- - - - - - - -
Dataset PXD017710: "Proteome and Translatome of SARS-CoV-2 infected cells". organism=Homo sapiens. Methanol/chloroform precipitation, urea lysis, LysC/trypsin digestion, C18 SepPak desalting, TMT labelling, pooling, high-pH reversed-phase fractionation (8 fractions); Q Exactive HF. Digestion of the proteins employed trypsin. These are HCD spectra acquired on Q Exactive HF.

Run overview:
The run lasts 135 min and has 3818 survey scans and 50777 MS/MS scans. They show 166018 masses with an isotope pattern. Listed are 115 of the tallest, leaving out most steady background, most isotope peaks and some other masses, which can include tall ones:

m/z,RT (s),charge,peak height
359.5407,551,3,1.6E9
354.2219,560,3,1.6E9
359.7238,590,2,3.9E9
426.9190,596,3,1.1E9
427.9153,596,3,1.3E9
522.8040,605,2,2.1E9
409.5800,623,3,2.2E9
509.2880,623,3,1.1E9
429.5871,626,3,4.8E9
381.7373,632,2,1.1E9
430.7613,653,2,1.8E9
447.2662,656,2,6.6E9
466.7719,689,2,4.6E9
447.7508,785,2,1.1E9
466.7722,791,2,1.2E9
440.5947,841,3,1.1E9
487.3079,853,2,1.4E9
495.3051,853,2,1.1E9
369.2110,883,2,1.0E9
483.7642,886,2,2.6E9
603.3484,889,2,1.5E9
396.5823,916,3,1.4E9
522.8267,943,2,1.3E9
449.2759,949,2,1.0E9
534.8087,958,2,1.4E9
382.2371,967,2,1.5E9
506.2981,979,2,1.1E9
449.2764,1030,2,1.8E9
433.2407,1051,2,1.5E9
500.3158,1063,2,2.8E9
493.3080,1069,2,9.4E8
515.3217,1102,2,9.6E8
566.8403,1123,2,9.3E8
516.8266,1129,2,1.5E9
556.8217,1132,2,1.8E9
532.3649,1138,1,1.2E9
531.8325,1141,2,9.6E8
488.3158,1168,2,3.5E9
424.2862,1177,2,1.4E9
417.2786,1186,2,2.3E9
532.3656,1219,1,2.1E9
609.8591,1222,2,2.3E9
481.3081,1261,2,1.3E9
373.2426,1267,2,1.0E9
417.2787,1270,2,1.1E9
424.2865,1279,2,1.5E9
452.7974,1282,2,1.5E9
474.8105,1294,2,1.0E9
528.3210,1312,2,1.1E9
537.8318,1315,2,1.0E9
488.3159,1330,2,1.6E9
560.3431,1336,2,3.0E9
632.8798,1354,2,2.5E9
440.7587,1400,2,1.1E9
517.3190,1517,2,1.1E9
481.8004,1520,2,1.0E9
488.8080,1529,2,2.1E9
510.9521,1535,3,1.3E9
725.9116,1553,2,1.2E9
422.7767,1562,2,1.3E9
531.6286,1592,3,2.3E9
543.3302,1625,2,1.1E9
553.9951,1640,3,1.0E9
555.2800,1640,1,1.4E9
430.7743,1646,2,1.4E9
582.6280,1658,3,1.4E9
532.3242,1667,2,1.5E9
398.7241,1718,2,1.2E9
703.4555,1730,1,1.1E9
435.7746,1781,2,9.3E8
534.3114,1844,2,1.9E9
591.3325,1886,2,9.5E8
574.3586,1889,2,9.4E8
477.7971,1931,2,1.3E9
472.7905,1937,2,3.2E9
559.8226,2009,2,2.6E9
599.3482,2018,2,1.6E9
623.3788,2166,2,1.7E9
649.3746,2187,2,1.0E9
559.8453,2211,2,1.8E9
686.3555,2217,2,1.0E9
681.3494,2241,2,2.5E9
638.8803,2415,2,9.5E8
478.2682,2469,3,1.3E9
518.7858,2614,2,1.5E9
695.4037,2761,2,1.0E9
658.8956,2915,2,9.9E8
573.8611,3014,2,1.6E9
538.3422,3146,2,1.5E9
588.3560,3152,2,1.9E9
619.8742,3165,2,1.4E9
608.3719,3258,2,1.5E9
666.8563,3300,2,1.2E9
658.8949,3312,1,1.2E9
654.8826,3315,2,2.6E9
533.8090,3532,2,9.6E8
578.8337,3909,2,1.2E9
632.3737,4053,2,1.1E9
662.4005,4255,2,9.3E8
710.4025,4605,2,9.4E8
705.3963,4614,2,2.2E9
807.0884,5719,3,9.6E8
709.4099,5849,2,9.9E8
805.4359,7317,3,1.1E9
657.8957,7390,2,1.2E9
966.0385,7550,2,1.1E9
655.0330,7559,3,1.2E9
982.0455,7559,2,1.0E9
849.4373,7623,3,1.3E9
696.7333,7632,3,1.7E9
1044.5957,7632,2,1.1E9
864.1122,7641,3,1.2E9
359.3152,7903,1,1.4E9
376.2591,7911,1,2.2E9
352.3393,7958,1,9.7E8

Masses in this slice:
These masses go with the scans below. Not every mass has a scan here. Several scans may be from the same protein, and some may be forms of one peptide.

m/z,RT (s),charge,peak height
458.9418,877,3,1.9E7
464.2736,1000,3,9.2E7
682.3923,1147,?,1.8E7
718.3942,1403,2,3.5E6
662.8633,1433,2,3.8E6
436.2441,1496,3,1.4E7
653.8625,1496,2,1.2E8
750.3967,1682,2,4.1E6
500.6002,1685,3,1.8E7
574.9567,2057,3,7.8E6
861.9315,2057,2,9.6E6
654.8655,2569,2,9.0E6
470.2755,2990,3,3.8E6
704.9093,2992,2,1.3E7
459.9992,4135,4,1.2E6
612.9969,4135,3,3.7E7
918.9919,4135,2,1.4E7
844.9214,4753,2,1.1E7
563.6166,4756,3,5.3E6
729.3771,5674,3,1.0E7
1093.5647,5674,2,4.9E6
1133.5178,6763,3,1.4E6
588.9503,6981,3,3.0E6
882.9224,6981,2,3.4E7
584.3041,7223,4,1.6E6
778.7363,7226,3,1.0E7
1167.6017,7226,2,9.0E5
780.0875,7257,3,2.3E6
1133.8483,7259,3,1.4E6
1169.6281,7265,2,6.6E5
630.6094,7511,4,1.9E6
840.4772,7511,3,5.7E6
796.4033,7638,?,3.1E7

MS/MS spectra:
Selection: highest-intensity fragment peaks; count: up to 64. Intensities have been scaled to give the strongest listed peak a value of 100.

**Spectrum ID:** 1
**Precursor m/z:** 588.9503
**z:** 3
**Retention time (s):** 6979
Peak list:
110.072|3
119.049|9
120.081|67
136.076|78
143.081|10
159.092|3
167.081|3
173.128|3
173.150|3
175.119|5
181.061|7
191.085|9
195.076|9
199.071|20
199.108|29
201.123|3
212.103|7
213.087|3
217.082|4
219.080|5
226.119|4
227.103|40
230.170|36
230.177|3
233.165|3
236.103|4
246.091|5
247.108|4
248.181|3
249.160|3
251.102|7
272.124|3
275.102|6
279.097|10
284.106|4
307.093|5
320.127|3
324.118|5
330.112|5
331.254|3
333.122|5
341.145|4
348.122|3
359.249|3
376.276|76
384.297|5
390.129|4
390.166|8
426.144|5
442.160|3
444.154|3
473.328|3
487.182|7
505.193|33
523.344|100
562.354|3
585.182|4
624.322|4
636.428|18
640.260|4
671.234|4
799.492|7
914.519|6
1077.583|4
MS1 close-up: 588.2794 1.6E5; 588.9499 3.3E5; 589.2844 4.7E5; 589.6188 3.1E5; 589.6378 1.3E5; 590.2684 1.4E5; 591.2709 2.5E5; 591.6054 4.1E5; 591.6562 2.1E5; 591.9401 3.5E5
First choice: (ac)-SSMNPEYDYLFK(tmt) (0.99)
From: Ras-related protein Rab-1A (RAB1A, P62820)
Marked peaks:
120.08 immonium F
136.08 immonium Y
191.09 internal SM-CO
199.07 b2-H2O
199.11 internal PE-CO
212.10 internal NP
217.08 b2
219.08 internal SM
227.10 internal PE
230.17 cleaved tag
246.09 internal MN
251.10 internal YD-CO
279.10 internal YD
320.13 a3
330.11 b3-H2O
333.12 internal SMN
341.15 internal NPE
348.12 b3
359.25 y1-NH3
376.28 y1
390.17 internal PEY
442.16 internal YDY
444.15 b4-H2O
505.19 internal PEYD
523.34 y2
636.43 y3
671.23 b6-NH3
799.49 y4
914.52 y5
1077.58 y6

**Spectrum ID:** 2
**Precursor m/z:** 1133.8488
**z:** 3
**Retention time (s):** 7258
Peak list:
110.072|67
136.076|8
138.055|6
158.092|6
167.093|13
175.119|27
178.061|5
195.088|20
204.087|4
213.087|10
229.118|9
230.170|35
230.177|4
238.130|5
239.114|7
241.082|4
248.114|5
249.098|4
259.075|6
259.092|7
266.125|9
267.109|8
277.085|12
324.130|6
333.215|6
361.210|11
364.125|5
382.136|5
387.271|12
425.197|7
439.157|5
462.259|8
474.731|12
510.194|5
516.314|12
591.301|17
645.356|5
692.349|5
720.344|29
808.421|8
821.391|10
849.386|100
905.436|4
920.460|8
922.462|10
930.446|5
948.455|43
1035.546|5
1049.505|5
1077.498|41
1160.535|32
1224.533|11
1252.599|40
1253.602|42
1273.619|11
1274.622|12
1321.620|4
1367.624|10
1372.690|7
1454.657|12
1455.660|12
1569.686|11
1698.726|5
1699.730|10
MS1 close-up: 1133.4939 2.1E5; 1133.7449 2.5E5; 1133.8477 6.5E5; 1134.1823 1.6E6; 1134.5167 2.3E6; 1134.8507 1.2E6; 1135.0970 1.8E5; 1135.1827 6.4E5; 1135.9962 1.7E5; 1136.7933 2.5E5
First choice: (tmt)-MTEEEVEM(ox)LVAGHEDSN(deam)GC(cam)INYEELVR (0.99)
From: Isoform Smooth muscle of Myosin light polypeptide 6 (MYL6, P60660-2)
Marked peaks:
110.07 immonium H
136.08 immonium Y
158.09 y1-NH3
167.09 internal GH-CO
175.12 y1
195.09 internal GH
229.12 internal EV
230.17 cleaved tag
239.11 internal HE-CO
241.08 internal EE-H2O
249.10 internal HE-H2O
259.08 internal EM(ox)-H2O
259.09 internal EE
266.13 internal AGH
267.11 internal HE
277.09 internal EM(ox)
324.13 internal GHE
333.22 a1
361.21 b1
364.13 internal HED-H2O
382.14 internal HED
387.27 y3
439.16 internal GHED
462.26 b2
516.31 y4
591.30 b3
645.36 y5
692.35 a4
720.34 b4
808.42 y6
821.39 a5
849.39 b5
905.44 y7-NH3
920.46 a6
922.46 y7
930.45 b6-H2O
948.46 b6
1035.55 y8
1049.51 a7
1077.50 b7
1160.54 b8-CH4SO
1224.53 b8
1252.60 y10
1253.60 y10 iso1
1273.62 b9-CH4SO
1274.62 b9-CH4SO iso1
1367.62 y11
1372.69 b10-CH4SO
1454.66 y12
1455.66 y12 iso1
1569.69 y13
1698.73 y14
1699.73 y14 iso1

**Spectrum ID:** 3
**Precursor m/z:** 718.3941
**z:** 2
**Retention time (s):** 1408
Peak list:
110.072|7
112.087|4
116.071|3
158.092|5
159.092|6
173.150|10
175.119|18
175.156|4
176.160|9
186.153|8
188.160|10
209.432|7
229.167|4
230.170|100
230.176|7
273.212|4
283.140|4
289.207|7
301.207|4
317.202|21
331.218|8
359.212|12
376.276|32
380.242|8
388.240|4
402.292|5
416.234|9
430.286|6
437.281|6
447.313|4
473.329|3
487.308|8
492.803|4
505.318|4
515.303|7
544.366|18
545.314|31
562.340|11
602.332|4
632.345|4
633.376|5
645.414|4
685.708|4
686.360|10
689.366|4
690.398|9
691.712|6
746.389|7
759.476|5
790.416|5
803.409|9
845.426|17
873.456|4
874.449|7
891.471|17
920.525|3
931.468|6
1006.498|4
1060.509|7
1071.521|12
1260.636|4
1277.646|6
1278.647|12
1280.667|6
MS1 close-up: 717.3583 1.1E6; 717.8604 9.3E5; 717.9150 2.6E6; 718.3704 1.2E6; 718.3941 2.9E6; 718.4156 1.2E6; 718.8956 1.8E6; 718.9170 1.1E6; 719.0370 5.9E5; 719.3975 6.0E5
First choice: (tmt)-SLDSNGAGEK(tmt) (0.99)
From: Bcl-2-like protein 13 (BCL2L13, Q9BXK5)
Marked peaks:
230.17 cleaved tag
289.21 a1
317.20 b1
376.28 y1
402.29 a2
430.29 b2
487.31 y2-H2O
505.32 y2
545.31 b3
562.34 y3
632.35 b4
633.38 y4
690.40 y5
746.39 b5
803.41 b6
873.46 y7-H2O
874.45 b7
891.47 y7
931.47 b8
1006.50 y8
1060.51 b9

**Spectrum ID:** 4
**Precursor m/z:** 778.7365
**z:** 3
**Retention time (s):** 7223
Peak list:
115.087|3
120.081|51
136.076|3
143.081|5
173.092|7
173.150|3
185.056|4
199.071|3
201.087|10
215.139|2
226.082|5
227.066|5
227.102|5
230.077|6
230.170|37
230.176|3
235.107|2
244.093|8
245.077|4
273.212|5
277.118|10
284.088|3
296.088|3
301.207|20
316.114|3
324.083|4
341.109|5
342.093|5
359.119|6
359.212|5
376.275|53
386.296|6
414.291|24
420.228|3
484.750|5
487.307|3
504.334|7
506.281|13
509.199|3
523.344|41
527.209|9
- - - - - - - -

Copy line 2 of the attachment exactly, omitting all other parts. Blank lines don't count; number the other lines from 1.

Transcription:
Run overview: